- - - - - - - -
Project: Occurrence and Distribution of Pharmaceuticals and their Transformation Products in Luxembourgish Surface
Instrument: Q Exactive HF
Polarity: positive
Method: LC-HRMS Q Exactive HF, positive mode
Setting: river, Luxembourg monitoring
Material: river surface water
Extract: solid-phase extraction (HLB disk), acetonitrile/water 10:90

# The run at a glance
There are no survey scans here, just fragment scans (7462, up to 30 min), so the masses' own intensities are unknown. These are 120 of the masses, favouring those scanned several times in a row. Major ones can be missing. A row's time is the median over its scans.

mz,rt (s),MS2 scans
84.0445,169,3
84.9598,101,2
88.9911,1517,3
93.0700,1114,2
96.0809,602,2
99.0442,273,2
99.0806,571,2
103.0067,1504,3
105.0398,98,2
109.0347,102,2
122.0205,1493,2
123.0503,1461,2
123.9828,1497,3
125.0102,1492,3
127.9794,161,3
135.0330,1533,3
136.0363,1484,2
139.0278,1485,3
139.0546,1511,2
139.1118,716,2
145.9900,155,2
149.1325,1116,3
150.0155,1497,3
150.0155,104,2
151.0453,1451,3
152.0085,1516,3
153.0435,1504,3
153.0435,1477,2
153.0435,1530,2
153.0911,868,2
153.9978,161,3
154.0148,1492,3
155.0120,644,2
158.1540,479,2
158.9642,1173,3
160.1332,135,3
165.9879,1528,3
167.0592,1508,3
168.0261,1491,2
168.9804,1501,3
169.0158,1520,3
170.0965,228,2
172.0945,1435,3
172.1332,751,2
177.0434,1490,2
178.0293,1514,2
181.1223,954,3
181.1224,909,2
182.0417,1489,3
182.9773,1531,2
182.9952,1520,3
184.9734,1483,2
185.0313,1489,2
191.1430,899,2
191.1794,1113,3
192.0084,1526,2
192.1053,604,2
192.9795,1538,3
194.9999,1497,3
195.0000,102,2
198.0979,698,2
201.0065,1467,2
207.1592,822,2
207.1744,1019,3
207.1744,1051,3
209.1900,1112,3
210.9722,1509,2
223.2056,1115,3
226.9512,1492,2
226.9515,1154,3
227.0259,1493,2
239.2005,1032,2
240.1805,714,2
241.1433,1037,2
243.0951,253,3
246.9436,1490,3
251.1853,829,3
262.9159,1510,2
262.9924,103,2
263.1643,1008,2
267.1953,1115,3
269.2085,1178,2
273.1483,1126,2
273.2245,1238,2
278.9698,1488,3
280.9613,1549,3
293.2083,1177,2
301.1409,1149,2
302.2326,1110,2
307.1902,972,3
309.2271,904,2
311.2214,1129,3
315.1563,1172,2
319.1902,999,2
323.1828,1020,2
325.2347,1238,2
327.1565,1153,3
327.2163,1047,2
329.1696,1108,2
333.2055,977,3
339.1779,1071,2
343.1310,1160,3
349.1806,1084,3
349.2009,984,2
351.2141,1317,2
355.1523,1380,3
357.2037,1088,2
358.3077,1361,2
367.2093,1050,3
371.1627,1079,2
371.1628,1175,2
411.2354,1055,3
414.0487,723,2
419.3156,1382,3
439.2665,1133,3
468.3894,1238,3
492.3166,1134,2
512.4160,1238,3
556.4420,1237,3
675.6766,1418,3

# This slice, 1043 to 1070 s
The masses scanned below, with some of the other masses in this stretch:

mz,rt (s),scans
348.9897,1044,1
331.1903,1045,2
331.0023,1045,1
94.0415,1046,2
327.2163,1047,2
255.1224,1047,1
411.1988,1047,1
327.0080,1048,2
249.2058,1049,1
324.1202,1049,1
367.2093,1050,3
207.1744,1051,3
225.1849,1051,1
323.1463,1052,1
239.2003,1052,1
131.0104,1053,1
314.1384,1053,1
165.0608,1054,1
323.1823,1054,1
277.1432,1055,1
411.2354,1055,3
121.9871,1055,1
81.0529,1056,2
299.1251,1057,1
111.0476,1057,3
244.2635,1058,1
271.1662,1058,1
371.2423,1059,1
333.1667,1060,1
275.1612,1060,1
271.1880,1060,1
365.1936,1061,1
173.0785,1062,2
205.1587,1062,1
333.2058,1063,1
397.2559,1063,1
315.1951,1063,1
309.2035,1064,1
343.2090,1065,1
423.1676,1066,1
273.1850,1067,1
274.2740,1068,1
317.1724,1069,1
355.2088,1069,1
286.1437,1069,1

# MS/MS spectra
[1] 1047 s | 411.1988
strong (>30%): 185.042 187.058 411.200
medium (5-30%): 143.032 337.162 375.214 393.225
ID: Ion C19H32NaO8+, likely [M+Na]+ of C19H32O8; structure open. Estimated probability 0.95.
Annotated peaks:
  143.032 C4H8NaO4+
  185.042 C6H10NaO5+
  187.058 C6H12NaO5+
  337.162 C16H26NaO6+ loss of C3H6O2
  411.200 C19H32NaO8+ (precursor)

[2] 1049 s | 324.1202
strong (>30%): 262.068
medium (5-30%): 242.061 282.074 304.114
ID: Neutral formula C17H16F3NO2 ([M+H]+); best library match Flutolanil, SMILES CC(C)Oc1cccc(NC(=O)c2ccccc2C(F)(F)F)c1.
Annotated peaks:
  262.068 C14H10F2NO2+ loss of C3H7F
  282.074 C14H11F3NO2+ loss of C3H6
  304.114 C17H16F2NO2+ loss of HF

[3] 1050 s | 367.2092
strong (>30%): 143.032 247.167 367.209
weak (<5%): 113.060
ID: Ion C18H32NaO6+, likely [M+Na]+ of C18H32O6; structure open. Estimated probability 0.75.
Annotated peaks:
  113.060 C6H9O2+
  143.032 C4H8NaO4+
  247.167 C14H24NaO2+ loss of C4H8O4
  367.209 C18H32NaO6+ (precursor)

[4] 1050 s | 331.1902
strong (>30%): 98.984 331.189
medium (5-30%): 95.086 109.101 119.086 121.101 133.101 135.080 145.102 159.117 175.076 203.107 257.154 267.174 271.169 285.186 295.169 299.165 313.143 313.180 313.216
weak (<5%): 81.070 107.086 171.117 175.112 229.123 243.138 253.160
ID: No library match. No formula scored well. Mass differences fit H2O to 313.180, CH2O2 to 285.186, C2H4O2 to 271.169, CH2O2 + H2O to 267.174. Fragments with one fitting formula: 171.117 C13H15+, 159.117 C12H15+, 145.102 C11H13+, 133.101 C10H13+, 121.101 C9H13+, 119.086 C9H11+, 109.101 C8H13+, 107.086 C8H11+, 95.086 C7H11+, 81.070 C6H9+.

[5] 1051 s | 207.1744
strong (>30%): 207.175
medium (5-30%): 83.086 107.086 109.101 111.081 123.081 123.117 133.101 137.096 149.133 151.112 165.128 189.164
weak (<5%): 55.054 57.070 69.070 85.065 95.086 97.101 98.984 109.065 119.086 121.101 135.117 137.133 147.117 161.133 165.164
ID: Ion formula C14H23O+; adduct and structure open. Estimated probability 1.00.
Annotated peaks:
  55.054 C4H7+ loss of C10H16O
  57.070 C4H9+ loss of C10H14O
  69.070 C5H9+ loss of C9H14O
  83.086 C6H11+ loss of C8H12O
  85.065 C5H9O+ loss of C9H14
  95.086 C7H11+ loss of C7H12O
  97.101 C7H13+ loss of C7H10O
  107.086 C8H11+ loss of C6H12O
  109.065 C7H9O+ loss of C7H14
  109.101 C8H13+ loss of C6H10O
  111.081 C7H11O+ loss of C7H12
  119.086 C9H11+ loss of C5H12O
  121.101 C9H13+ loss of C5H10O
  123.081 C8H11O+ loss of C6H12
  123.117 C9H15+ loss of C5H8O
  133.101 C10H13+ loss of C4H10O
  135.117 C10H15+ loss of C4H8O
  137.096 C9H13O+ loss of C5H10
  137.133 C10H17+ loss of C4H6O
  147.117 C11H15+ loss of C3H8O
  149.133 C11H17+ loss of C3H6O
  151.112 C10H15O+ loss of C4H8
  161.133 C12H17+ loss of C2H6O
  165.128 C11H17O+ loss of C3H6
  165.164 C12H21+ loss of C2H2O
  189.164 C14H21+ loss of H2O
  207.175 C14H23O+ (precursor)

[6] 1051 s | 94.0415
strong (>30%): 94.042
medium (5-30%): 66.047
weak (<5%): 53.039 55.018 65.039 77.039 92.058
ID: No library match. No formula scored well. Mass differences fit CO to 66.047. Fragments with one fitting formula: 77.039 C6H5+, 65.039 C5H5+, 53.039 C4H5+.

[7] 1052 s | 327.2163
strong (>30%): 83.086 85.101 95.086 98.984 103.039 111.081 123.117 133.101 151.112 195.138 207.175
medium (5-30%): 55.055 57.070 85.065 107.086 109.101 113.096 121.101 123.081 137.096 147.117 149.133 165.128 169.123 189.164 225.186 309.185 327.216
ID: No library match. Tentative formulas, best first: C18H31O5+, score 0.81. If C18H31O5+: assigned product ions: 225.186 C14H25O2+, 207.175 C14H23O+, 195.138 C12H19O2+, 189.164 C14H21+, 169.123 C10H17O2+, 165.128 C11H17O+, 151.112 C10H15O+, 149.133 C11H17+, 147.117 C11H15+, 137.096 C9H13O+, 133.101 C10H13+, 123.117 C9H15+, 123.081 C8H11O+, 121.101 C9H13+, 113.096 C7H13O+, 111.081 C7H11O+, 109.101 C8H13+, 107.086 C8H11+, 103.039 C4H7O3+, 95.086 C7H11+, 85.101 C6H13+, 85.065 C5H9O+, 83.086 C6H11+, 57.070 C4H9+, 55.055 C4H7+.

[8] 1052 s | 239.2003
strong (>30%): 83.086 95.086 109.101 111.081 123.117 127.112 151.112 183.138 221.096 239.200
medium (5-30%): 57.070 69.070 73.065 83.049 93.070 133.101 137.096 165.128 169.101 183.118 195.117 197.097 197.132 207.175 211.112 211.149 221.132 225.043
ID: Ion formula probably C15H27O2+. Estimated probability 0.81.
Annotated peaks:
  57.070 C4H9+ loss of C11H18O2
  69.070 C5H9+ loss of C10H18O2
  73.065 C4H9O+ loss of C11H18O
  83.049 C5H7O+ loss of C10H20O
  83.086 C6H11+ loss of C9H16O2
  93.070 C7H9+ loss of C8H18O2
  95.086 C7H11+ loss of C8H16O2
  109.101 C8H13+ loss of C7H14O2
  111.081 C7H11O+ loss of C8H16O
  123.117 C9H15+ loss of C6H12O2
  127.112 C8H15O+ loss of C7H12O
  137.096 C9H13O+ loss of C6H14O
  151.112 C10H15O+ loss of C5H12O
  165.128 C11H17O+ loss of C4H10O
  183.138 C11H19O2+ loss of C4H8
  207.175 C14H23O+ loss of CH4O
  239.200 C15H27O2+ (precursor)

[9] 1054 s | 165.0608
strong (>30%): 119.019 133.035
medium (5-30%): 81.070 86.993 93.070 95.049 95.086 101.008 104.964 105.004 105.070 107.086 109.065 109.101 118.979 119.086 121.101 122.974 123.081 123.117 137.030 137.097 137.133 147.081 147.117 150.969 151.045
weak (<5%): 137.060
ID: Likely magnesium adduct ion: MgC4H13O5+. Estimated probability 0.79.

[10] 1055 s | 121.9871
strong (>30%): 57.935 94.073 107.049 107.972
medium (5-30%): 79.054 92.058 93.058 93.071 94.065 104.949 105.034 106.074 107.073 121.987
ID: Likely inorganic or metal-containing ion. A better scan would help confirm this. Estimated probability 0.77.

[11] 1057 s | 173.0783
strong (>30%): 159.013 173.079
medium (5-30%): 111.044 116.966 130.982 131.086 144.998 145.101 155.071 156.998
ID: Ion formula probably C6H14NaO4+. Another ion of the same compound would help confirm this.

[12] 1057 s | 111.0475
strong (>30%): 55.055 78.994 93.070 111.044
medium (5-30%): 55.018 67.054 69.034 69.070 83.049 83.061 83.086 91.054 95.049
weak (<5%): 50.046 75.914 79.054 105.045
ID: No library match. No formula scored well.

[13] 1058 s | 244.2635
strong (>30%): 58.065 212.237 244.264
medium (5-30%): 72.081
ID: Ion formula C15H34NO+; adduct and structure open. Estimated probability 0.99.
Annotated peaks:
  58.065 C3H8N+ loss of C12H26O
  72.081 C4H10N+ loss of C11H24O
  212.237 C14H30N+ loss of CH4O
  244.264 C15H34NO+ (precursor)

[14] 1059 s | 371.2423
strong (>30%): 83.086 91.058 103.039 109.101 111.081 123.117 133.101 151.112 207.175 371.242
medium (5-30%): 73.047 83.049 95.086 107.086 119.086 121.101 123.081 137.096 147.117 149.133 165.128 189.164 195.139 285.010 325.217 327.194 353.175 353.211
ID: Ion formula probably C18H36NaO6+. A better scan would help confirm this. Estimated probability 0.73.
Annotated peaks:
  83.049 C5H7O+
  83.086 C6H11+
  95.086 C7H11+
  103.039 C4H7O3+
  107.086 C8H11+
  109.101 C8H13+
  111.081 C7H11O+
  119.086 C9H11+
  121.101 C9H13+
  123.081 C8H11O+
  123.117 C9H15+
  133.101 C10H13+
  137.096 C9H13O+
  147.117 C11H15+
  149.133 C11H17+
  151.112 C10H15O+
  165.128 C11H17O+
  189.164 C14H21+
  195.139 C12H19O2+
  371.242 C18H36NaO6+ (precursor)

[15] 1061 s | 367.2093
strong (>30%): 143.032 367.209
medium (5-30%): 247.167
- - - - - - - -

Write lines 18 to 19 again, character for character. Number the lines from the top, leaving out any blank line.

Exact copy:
103.0067,1504,3
105.0398,98,2